.
http://assets-s3.rollingstone.com/assets/images/album_review/4f2d32286a893316a205cce177c81eed1ea617a0.jpg Have Mercy: The Complete Chess Recordings 1969-1974

Chuck Berry

Have Mercy: The Complete Chess Recordings 1969-1974

Hip-O Select
Rolling Stone: star rating
Community: star rating
5 3 0
May 24, 2010

How's this for weird? Chuck Berry's only Number One pop single was not "Maybellene" or "Johnny B. Goode." It was the naughty 1972 cheeseball "My Ding-A-Ling." That freak smash, recorded live at a show in England, unfairly defined Berry's last years at Chess, during which he made solid cruising-rhythm records with electric-country overtones such as 1971's San Francisco Dues and 1973's Bio. This four-CD collection opens with Berry's last great original song, the 1970 gallop "Tulane." His observations on the hippie youth explosion ("San Francisco Dues") lack the wit and malt-shop argot of his Fifties hits. But amid the covers and live remakes of his classics, Berry plays a lot of masterful guitar. The studio instrumental "London Berry Blues" is six prime minutes of choked riffs and fluid blues lines with that unmistakable tart treble — recorded two days after "My Ding-A-Ling."

prev
Album Review Main Next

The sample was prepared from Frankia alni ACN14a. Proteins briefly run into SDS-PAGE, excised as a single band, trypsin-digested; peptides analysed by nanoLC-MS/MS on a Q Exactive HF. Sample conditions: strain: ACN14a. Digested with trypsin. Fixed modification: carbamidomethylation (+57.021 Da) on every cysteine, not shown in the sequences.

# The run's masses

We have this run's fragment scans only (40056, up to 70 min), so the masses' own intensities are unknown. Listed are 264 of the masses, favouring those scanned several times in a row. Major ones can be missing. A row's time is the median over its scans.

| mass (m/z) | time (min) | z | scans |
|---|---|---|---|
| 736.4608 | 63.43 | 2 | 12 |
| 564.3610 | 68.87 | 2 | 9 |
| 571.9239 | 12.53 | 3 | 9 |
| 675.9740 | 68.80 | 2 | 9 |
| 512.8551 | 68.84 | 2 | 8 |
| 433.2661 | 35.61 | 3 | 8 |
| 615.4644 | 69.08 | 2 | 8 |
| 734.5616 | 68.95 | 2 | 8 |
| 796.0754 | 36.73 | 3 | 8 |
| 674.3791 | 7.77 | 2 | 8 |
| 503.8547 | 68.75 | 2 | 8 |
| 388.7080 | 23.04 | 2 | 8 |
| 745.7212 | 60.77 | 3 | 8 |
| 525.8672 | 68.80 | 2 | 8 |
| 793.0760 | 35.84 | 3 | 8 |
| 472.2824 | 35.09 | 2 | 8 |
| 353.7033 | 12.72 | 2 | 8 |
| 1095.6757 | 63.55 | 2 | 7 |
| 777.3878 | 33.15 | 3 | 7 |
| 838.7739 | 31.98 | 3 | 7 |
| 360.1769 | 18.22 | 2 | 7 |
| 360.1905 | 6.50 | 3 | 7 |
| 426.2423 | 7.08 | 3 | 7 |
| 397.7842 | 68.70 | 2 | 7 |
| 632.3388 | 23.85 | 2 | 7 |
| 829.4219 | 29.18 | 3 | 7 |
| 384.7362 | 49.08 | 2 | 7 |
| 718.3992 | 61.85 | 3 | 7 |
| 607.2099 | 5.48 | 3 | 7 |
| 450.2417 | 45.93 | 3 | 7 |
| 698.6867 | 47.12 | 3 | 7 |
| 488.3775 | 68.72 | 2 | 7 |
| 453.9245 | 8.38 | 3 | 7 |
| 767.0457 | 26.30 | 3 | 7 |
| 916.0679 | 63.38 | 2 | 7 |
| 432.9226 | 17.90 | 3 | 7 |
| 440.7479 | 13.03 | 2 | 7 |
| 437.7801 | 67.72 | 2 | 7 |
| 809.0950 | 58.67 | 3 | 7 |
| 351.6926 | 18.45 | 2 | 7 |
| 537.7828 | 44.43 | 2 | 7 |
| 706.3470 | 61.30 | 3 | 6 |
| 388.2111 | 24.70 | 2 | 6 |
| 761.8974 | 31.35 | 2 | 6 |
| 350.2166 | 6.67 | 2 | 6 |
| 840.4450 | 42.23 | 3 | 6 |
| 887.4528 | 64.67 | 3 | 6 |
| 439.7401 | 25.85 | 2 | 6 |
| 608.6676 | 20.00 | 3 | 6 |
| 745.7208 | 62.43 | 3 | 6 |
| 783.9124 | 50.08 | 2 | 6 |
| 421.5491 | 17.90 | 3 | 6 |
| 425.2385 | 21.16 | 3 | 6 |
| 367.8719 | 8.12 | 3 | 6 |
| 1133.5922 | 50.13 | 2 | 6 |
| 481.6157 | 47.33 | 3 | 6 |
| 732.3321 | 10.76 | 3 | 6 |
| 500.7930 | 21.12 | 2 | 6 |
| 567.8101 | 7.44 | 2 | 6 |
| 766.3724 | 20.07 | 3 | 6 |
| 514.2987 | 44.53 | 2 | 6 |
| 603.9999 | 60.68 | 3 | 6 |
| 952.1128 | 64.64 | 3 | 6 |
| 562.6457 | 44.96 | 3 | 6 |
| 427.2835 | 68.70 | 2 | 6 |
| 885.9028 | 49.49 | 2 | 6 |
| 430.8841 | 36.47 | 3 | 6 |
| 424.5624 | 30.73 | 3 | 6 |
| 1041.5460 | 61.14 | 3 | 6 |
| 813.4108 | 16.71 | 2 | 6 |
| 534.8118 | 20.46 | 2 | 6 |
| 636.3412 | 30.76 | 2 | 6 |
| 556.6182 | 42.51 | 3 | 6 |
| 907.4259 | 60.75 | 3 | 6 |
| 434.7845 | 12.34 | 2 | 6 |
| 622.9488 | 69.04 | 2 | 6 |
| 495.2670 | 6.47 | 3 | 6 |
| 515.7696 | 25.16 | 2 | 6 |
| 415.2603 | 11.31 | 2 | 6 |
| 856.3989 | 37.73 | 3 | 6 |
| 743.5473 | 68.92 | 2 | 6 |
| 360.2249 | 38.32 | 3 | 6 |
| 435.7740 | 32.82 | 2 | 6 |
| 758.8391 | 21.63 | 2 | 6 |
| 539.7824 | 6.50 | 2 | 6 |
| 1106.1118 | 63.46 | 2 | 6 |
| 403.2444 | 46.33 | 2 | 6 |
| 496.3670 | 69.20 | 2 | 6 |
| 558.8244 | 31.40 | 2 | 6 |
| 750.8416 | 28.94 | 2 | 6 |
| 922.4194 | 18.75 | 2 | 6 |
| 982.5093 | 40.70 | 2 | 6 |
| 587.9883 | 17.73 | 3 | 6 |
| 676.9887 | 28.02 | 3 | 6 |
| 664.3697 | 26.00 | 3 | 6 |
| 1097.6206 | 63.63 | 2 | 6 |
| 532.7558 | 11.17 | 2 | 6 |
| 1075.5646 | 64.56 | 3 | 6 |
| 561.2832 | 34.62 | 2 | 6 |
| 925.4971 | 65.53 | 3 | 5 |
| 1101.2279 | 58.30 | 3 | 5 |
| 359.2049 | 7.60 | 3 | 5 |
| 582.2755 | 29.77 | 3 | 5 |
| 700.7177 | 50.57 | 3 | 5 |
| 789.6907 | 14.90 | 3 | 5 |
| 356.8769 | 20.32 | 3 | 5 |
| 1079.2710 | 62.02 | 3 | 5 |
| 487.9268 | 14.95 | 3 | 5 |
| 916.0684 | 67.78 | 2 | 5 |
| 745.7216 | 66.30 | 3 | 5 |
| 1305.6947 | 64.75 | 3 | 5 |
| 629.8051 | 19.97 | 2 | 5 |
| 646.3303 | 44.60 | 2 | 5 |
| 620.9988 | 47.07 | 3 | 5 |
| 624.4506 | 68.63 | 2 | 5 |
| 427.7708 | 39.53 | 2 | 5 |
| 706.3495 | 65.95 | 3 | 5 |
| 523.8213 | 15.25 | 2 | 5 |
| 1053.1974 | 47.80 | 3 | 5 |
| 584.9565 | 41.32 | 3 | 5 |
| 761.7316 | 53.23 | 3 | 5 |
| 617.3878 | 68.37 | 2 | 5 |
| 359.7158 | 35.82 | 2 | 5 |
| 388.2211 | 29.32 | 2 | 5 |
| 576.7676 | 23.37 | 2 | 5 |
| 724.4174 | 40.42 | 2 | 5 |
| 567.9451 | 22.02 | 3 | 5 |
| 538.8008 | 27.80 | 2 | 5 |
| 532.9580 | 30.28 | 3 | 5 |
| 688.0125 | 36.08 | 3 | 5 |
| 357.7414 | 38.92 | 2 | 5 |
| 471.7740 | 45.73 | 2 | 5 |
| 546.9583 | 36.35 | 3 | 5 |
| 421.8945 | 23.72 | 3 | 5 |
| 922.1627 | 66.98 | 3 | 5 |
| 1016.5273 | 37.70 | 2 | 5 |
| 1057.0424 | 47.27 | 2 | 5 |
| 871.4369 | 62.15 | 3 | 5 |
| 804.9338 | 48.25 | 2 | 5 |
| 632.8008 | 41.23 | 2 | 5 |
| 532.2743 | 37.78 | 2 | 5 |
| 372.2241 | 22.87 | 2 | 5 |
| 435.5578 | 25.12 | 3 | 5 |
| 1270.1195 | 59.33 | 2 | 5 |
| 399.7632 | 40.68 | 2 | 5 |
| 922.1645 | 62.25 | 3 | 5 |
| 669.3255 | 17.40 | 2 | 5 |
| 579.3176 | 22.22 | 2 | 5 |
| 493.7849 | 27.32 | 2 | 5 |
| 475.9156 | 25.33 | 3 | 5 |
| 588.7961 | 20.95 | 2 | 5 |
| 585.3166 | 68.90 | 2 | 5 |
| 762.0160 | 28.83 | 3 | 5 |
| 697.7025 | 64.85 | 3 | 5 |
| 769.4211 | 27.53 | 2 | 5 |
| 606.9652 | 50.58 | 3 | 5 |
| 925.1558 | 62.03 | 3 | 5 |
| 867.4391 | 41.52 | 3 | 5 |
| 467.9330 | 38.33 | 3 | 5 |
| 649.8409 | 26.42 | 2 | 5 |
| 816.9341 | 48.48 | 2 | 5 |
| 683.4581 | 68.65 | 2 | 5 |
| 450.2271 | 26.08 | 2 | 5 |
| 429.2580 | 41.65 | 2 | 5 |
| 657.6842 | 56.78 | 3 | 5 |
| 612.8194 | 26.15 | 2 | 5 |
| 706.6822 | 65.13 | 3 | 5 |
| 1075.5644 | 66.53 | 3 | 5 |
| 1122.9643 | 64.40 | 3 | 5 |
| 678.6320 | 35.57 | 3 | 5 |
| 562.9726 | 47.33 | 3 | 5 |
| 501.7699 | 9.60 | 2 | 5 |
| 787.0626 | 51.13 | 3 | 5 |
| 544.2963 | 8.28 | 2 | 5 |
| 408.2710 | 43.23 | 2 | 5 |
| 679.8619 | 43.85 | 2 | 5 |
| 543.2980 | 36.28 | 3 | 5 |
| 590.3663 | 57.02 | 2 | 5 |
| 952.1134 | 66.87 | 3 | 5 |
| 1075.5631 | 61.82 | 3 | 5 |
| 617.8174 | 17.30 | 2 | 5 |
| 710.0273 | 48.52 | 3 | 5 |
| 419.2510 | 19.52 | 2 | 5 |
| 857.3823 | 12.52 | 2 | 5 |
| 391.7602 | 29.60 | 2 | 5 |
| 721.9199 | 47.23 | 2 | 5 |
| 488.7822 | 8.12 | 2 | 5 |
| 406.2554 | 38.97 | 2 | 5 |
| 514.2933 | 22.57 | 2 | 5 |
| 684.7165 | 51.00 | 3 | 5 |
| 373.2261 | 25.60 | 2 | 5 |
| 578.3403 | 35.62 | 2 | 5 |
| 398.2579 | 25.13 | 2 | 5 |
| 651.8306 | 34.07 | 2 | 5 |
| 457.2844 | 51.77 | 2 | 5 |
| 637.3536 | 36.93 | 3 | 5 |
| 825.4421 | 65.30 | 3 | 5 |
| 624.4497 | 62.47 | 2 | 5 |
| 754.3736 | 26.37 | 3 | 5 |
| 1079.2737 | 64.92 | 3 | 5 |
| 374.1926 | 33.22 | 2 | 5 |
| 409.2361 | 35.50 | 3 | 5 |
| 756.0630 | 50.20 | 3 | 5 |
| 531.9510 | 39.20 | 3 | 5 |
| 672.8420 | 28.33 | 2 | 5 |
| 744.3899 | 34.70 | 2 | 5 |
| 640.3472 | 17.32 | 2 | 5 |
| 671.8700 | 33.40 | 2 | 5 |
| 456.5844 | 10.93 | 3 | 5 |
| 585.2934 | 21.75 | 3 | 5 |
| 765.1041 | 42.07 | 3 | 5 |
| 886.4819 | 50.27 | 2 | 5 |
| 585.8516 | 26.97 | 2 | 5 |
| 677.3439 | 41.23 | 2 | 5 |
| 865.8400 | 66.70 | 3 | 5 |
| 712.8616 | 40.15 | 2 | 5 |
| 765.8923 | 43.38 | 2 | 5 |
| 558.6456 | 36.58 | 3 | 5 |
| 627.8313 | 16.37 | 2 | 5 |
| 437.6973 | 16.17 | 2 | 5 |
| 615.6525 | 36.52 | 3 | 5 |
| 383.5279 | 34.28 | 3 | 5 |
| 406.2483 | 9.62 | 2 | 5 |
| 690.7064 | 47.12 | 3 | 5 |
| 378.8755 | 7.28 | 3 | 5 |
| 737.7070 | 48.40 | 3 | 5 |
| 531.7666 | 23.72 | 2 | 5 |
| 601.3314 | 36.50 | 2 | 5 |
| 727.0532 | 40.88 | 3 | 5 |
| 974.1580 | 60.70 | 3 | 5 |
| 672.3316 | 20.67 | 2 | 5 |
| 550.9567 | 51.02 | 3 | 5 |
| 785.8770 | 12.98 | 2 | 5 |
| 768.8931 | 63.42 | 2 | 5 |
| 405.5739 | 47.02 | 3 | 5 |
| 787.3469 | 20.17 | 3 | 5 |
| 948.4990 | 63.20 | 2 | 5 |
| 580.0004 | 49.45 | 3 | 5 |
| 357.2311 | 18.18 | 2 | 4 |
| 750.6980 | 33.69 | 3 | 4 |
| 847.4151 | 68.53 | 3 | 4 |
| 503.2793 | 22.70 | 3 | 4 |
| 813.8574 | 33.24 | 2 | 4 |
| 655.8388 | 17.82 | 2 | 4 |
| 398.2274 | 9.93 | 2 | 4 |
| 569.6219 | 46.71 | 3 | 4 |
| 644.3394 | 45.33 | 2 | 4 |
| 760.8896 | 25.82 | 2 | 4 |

ADD A COMMENT

Community Guidelines »
loading comments

loading comments...

COMMENTS

Sort by:
    Read More
    Daily Newsletter

    Get the latest RS news in your inbox.

    Sign up to receive the Rolling Stone newsletter and special offers from RS and its
    marketing partners.

    X

    We may use your e-mail address to send you the newsletter and offers that may interest you, on behalf of Rolling Stone and its partners. For more information please read our Privacy Policy.

    Song Stories

    “American Girl”

    Tom Petty and the Heartbreakers | 1976

    It turns out that a single with "American" in its title--recorded on the Fourth of July during the nation's Bicentennial, no less--can actually sell better in Britain. Coupled with the Heartbreakers' flair for Byrds jangle and Animals hooks, though, is Tom Petty's native-Florida drawl that keeps this classic grounded at home. Petty dispelled rumors that the song was about a suicidal student, explaining that the inspiration came from when he was 25 and used to salute the highway traffic outside his apartment window. "It sounded like the ocean to me," he recalled. "That was my ocean. My Malibu. Where I heard the waves crash, but it was just the cars going by."

    More Song Stories entries »
    www.expandtheroom.com